In high school, our gym teachers had this horrible conspiracy to torture us. It was called “the mile and a half.” Freshmen talked about it as a thing to be feared, and each semester, it was the time of year to be dreaded. At least for the non-running types, of which I was one. I’ve never been in what I would call great physical shape, so running was difficult for me. I wasn’t good. If the weather was hot, I sweated too much and had bouts of nearly passing out. One summer during softball practice (I know this has nothing to do with running), I puked in center field and was seeing white spots because I was overheated. Our hunky high school “coach,” more like an instructor, bought me a Sprite and ushered me to a shady spot on the bleachers. The other girls were slightly jealous, but that didn’t last long.
Enough digression. Tomorrow, despite all my past declarations against the sport, I become a runner.
The gear has been purchased (See new shoes in photo).
The plans for watching the children have been made. The fitness plan has been decided. My husband and I will set out tomorrow morning to begin our journey to run a 5K in late November.
This idea first popped into my head after I saw a friend “like” the “Couch to 5K Running Plan” (http://www.coolrunning.com/engine/2/2_3/181.shtml?cmp=18-1) on Facebook. The idea intrigued me, especially since I would consider myself pretty much a couch potato now. Though two kids do keep a person hopping. But I also cope with bad days by eating chocolate and Cheetos. Sometimes together, sometimes not.
There’s more to this wacky plan than fitness, though. To be honest, our marriage is hurting right now and 30 minutes three times a week running with my husband, without the kids, will be precious couple time that we haven’t sought often enough. The physical benefits will be a bonus, as we both could stand to lose some more “baby” weight. Mine from the actual pregnancies, my husband from the sympathy eating.
Also, I’m realizing that I’m not terribly disciplined nor do I really understand what hard work is. Most of my life, I’ve chosen the easy way. Or avoided hard work altogether. Growing up, when my parents went outside to do yardwork, I more often stayed inside and read a book or watched TV. Even now, I have trouble not being selfish or lazy with how I spend a day. I sit way more often than I should, even with the aforementioned children running, crawling and climbing all over the house. I’m a writer by design, so naturally I’m drawn to sitting at a computer, reading a book or doing more intellectual things. Physical training has only ever been fun for me if it’s part of a game. Like volleyball or softball.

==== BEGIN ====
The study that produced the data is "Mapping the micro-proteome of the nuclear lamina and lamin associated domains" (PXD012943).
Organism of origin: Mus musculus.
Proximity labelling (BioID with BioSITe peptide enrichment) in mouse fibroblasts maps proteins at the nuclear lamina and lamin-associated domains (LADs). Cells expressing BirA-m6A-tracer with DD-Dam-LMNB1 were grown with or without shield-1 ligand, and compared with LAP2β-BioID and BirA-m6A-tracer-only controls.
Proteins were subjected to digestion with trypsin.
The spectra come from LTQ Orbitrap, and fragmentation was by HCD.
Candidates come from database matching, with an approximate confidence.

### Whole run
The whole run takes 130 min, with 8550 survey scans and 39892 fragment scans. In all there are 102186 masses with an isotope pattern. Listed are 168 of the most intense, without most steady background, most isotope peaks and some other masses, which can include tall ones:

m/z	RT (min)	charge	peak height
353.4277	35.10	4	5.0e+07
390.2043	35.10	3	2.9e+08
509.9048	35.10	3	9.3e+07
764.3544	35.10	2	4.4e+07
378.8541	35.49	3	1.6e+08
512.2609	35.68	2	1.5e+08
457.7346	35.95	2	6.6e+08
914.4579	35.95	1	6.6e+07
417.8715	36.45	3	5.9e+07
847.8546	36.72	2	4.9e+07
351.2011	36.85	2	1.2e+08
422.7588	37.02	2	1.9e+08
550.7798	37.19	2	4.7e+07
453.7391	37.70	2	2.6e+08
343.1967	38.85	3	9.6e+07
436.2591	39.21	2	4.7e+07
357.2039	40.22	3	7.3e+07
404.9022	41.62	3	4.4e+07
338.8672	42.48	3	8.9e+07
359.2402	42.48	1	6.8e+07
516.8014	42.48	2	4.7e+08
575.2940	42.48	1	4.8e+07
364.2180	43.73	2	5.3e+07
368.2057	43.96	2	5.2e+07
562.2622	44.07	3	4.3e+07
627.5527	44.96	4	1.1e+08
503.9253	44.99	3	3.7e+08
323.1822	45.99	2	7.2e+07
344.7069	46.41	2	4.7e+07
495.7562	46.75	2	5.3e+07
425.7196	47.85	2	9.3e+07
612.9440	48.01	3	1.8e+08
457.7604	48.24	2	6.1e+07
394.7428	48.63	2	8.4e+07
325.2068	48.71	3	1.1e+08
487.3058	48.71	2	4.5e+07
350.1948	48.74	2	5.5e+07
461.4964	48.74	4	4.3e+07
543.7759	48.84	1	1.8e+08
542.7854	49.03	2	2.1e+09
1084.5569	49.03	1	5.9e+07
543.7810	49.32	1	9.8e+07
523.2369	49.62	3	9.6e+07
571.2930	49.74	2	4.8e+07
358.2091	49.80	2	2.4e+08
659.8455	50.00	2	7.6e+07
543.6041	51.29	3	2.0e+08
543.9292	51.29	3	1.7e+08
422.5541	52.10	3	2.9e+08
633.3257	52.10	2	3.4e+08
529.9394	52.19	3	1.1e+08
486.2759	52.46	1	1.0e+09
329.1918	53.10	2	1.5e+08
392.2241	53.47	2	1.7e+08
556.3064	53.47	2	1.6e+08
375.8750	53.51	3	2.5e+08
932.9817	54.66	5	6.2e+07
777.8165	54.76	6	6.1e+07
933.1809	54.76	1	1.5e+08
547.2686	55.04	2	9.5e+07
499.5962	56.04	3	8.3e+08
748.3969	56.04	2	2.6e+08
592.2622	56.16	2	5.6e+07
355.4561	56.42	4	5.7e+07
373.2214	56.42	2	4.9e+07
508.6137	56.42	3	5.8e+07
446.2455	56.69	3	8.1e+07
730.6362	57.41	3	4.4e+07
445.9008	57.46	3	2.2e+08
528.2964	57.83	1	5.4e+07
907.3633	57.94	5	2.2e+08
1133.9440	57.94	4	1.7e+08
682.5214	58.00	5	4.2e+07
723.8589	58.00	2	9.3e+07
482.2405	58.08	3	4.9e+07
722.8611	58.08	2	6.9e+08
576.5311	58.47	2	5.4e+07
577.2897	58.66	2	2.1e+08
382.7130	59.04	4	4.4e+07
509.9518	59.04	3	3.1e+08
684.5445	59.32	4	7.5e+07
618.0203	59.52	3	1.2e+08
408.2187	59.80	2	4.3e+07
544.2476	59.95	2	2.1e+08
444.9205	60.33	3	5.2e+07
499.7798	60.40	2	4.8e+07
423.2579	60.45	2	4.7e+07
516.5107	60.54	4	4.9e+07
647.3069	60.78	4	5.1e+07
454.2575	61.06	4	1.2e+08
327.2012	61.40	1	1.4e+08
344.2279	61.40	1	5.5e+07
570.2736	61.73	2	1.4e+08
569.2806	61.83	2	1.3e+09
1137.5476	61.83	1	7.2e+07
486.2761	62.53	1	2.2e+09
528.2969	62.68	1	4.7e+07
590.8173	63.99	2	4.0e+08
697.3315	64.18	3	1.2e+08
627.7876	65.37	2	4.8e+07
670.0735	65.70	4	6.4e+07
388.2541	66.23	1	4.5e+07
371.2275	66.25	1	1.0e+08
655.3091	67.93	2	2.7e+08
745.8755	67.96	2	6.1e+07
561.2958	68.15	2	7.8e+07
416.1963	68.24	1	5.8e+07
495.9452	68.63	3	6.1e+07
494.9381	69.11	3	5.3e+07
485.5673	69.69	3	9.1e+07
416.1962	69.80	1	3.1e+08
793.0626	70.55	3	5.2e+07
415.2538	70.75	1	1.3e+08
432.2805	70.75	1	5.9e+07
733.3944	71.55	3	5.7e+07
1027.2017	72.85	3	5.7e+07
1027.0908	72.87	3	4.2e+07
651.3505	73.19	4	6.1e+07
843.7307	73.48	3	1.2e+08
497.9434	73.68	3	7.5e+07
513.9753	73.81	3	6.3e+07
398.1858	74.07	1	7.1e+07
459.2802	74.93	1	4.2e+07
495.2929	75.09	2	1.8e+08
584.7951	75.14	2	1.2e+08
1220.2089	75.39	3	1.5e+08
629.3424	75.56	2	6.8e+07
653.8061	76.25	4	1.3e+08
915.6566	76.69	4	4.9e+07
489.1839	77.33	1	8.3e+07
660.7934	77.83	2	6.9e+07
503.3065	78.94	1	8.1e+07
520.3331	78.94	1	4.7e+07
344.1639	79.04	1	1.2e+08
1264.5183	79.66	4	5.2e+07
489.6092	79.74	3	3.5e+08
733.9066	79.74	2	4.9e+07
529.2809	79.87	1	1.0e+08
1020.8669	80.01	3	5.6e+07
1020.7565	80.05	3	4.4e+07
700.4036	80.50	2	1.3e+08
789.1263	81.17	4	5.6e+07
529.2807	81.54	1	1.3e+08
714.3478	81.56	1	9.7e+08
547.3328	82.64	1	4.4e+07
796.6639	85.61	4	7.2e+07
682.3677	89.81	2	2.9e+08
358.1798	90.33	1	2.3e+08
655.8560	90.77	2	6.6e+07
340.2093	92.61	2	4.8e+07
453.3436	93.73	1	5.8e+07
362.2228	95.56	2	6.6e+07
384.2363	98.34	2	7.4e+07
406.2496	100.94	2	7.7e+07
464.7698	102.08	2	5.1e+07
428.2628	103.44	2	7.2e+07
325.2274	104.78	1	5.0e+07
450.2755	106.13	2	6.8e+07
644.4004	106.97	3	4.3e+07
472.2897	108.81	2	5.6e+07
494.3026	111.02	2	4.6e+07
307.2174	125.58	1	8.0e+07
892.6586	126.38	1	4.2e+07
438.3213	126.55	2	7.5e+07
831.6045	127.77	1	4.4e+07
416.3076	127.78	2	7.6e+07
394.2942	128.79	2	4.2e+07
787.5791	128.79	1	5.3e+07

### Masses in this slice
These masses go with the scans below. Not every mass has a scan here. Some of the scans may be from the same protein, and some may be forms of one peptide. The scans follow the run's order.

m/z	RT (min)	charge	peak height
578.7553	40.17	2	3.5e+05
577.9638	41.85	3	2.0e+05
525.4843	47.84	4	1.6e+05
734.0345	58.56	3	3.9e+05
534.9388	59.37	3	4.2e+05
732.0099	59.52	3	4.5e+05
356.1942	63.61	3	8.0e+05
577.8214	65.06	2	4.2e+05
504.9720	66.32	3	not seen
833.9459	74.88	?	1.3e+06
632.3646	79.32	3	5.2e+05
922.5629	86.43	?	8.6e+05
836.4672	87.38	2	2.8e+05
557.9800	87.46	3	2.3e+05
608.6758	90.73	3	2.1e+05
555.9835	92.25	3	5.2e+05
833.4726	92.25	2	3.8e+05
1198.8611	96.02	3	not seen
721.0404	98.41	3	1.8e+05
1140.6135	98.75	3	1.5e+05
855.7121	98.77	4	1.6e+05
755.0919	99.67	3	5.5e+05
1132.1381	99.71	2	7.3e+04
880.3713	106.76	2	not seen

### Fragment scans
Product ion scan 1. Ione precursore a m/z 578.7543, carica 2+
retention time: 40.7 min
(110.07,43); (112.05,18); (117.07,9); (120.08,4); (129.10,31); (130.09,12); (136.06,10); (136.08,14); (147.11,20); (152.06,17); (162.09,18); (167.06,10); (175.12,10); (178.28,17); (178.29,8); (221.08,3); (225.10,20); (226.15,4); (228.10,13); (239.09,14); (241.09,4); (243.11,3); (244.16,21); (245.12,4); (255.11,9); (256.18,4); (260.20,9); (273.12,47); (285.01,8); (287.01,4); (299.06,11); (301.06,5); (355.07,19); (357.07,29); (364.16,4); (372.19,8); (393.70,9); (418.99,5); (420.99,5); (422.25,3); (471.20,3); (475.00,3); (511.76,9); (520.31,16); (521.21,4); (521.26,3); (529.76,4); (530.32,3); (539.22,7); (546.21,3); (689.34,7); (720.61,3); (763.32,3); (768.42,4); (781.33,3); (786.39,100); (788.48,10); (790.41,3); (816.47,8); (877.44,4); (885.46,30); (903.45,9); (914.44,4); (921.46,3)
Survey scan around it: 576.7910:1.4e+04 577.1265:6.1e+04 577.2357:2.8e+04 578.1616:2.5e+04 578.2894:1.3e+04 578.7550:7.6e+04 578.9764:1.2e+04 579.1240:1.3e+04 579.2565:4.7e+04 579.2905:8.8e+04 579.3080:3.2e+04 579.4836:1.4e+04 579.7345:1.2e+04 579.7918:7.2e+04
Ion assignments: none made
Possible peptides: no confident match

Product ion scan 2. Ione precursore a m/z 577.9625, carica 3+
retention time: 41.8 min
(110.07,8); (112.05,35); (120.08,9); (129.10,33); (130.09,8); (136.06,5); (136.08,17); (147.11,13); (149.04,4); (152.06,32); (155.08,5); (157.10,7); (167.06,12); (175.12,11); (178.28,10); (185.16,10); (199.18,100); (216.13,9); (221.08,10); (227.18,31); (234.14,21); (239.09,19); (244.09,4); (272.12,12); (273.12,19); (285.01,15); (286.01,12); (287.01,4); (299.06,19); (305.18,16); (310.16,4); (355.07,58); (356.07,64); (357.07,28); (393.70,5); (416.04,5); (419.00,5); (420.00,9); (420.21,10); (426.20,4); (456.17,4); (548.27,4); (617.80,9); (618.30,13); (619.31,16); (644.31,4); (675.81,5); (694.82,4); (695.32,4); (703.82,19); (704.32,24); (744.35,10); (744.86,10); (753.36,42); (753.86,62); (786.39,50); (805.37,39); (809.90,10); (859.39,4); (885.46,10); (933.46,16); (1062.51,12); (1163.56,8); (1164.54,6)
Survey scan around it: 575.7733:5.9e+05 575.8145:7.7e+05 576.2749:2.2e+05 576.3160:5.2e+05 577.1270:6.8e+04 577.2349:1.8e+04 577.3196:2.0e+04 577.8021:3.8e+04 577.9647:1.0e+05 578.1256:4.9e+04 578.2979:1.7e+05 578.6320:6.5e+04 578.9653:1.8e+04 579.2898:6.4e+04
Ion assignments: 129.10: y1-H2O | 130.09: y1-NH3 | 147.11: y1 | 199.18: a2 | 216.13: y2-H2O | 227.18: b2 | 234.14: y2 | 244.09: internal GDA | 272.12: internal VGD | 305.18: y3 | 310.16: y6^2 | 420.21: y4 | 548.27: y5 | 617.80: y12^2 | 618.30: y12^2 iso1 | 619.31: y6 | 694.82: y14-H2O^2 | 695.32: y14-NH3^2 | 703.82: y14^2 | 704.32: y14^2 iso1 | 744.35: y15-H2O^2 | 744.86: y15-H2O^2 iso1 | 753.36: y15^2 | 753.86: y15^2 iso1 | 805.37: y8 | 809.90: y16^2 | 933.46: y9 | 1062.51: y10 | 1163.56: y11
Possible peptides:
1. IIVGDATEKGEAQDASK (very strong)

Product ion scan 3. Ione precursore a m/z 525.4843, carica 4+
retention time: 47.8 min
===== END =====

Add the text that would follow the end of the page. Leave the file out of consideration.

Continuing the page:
Running is hard work. I think that’s why I’ve avoided it. I don’t have a lot of self-discipline or mental strength to push myself to do something that takes work. I’m impressed by runners because they can push themselves to go another mile when their bodies want to give up. I need that sort of fortitude in other areas of life. The will to keep going even when the going gets tough.
I used to tell people, when dismissing the idea of running for fun, that I would only ever run to save my life. In a way, that’s what I’m now doing, what I proposed to my husband. In a lot of ways, we need to save our lives right now, and running is the answer.
I’ve been thinking about what the apostle Paul wrote about running in his letters to the early church. I used to read over those words. Now I’m paying more attention.
“Do you not know that in a race all the runners run, but only one gets the prize? Run in such a way as to get the prize. Everyone who competes in the games goes into strict training. They do it to get a crown that will not last; but we do it to get a crown that will last forever. Therefore I do not run like a man running aimlessly; I do not fight like a man beating the air. No, I beat my body and make it my slave so that after I have preached to others, I myself will not be disqualified for the prize.” (1 Corinthians 9:24-27)
“For physical training is of some value, but godliness has value for all things, holding promise for both the present life and the life to come.” (1 Timothy 4:8)
We invite you to join us on this journey. I’ll be blogging regularly about our progress and would appreciate any advice, encouragement, tips you have about running, or living a self-disciplined life in general.